Every society is built upon symbols. In our own time, the symbols of the dollar and euro signs and the golden arches of McDonald’s seem to resonate particularly strongly, while in the Israel of Christ’s time it was the axis between the two poles of purity and death that the Jewish mind turned around. It is around this axis that today’s Gospel also turns.
This lengthy passage forms what scholars sometimes call a ‘Markan sandwich’: St Mark is particularly keen on putting one story inside another, as today the story of the women with the haemorrhage is the filling and the story of the raising of the official’s daughter the bread. The two are juxtaposed in order to help interpret one another. (Which is not to say it didn’t really happen like this – perhaps it was divine providence, and not St Mark, that made the sandwich…).
What the two stories have in common, over and above being illustrations of the divine power at work in Jesus, is that both the woman, having a flow of blood, and the girl, being dead, were ritually unclean. To touch or to be touched by either would render one impure, in need of a purifying ritual before one could return to day-to-day life. It is for the same reason that lepers, also being ritually impure, whether or not actually infectious, had to be kept apart. Impurity was itself, as it were, infectious.
In the same way sin was seen to be infectious. Whether it was some moral transgression – theft, adultery, murder or just a white lie – or a purely ritual ‘fault’ like menstruating (which of course the Jews knew full well is not a moral matter at all), these things brought defilement to the individual and to the temple, the dwelling place of God, which had to be cleansed ritually with sacrificial blood.
Yet Jesus does not concern himself with any ritual impurity he may have incurred. He feels the woman touch him, knows that his healing power has been drawn on, but is not concerned that he has contracted any defilement. He takes the corpse by the hand as he raises the little girl to life.
What are we to conclude? That he does not recognise the symbolic relationship between purity and death that the Jewish Law establishes? Certainly not! Not one jot or tittle is to pass away from the Law until all is accomplished. When, earlier in St Mark’s Gospel, Jesus cleansed the leper (Mark 1.40-45), notice that he says to him not ‘be healed’ but ‘be cleansed’ – and then he sends him off to make the sacrifices laid down by the Law.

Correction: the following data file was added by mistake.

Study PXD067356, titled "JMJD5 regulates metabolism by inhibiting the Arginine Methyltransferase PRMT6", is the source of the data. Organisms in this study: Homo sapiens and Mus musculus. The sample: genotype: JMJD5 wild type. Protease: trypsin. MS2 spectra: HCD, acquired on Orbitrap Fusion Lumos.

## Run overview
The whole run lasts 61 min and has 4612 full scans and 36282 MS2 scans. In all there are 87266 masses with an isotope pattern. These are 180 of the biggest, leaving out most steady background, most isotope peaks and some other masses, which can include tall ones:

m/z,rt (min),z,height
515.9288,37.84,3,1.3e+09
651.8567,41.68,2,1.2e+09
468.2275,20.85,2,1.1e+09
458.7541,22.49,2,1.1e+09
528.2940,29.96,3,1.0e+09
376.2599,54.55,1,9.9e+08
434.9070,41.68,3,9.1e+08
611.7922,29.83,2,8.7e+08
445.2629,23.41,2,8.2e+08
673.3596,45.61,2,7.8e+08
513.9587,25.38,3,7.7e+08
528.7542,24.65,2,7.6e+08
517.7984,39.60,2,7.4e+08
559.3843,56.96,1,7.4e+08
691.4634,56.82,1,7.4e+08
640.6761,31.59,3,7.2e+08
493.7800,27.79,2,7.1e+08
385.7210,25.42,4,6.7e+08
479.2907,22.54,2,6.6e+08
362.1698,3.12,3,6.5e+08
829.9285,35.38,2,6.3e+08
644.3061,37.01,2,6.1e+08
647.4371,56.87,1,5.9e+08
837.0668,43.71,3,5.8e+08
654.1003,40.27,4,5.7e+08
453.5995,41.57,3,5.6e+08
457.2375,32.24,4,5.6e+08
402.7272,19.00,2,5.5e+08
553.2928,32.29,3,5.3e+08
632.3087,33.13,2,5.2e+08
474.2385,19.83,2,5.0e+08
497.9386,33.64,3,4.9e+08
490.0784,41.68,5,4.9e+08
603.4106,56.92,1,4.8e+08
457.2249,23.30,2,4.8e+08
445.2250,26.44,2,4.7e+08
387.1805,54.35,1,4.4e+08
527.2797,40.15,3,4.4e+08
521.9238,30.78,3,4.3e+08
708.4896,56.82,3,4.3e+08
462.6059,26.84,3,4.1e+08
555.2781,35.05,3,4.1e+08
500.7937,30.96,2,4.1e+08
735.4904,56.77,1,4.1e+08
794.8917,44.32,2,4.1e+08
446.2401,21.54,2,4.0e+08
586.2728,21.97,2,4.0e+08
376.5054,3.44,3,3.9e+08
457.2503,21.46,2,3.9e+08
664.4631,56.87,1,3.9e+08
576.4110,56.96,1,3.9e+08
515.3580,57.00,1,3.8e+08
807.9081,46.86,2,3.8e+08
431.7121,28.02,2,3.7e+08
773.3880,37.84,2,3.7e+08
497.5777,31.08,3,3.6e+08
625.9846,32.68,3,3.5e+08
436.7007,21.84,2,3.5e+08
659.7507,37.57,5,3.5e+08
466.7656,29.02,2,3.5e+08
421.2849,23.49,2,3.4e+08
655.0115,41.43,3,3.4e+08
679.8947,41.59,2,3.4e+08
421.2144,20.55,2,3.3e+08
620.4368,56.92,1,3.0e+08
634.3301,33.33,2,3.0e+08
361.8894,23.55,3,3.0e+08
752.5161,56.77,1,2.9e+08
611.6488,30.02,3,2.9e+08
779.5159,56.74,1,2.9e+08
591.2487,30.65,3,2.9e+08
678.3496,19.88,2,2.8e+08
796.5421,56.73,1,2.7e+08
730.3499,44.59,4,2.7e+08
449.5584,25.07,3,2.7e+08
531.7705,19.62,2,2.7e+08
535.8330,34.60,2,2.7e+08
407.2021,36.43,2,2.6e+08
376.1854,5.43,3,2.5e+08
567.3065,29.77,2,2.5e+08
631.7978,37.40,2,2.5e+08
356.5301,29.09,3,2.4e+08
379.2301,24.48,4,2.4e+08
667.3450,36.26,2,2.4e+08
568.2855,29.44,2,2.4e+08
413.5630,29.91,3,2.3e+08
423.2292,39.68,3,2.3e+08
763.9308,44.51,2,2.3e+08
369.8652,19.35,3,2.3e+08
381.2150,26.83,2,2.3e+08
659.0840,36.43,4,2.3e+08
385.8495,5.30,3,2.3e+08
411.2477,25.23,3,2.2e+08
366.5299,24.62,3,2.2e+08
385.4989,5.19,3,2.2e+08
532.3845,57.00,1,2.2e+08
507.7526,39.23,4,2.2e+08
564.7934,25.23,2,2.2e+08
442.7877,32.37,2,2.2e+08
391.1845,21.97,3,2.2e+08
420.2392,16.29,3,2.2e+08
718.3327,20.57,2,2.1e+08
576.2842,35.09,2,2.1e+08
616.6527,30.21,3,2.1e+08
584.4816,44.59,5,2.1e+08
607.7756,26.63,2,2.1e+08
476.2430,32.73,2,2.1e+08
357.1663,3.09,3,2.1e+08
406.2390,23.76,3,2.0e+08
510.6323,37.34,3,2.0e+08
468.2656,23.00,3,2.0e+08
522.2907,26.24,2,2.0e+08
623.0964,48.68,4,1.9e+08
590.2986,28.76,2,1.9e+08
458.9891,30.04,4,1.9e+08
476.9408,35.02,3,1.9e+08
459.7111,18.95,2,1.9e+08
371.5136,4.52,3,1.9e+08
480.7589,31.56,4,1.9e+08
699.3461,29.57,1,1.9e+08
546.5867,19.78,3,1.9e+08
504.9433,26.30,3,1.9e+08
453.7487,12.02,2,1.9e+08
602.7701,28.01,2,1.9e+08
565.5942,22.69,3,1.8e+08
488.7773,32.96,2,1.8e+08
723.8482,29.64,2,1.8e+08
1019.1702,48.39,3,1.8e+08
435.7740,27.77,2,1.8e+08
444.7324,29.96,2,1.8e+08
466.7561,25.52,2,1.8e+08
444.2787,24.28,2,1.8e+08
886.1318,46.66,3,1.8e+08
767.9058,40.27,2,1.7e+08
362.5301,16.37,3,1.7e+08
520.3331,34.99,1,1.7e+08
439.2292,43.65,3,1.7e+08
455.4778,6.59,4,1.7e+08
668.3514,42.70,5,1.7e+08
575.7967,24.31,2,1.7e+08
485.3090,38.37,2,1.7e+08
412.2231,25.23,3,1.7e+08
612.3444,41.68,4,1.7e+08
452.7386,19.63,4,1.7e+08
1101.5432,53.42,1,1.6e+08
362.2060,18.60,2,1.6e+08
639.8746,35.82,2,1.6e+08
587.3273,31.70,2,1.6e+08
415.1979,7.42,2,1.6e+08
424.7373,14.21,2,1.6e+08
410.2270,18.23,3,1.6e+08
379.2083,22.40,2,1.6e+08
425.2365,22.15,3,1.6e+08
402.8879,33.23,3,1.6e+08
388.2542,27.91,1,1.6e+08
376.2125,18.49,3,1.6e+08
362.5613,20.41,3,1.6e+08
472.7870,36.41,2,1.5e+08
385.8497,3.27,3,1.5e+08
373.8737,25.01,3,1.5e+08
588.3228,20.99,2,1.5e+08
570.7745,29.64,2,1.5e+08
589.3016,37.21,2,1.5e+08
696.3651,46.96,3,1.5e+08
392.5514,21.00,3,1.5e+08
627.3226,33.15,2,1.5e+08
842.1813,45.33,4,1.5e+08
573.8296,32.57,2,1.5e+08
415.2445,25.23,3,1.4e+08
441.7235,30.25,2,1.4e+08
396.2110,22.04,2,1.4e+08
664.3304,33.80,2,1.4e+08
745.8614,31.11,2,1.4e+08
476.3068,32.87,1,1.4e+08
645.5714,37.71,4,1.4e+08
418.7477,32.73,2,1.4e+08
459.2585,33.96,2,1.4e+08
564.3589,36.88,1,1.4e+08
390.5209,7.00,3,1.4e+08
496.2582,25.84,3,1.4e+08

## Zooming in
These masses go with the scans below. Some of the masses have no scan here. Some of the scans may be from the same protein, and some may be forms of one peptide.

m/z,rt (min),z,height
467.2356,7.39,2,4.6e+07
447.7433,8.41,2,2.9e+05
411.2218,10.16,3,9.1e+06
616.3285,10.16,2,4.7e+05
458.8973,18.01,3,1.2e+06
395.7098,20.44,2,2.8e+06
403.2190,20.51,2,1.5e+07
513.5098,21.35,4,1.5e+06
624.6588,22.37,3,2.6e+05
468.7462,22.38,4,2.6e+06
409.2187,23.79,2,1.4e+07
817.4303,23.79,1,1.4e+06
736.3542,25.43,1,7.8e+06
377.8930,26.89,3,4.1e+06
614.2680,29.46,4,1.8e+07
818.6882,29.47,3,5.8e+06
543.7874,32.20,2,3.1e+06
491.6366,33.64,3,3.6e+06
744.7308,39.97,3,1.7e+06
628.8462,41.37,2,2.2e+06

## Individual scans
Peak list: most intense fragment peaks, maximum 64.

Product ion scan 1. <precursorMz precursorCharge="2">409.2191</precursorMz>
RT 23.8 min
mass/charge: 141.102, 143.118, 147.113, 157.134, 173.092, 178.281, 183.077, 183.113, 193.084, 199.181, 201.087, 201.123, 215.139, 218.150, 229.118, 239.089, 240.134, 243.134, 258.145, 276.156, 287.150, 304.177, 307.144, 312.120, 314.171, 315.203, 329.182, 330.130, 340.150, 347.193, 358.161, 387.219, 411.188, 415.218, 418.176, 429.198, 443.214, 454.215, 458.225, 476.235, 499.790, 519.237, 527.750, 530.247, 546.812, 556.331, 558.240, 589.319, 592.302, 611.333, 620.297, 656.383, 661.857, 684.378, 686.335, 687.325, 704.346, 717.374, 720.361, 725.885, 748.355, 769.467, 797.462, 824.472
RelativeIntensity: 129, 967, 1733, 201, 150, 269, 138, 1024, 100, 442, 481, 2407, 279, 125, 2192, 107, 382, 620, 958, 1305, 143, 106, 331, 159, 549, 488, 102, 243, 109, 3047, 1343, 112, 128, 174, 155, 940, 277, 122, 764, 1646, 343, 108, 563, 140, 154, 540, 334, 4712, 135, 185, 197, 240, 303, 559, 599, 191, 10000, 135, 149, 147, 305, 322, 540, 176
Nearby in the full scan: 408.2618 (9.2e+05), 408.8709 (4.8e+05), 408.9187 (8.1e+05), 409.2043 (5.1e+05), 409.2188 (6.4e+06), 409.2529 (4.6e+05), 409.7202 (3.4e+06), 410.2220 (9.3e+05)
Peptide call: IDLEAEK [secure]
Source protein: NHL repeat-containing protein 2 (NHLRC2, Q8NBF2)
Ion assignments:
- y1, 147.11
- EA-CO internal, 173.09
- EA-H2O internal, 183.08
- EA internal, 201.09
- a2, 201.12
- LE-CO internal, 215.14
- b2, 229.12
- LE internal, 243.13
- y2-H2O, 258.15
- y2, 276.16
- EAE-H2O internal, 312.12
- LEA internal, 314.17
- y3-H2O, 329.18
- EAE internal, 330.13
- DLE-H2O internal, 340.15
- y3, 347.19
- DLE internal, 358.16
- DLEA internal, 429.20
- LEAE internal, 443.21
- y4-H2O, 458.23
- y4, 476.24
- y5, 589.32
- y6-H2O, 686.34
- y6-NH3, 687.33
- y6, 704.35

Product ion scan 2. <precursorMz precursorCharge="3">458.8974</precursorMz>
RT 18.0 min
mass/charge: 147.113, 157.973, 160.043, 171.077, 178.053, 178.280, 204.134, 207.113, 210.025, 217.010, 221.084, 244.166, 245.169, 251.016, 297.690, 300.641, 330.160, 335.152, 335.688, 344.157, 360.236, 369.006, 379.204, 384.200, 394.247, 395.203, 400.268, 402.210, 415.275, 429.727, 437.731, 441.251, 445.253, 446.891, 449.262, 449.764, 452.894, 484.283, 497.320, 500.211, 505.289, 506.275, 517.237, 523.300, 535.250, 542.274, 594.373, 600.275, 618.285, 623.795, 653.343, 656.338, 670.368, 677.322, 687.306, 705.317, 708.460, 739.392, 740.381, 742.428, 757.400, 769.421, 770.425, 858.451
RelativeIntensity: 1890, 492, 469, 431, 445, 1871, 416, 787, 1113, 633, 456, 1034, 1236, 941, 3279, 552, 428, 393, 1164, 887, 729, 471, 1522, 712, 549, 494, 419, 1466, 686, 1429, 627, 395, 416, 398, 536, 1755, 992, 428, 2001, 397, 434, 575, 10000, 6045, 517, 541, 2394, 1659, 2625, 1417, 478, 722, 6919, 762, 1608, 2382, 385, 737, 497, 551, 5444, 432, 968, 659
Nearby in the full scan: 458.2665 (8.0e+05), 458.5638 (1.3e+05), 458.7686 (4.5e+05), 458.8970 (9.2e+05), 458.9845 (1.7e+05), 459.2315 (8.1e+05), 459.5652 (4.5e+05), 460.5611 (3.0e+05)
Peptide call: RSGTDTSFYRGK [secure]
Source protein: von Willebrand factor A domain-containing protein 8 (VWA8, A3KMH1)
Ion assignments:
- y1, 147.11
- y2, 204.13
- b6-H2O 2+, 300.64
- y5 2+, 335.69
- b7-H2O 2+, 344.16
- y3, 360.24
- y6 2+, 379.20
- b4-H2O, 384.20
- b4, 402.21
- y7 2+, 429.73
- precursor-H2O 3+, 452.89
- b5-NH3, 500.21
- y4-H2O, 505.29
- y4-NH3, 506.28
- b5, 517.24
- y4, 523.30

No, Jesus does not reject the distinctions between clean and unclean established by the Law. Rather, those distinctions help us to understand him. Jesus does not get infected by impurity because he himself is infectious. That is to say, his power to bring purity whether there is uncleanness is more powerful than the infectious power of sickness and even death. This symbolism of the infectiousness of uncleanness helps us to see how Jesus’s more powerful infectiousness symbolises his power to bring wholeness where there is sickness, to bring forgiveness where there is sin, to bring life where there is death.
Jesus’s power to do these things is the power of perfect love – the love that moves him to bring his healing and life-giving power to bear. It is this same love that will move him to mount the wood of the Cross and pour out his blood to cleanse the entire world of sin. Jesus Christ is the true temple, and like the earthly temple that symbolised him, that infectious power of sin did in a certain way infect him. It killed him. It tore down the temple of his body.
Yet the Resurrection manifests the stronger infectiousness of life and love. These things cannot be destroyed by death or hate, but will always ultimately overcome them, by the power of God which is love. We Christians are those who have been infected by the love of God shown forth in Christ, and are willing to die of that infection because we know that love is stronger than death.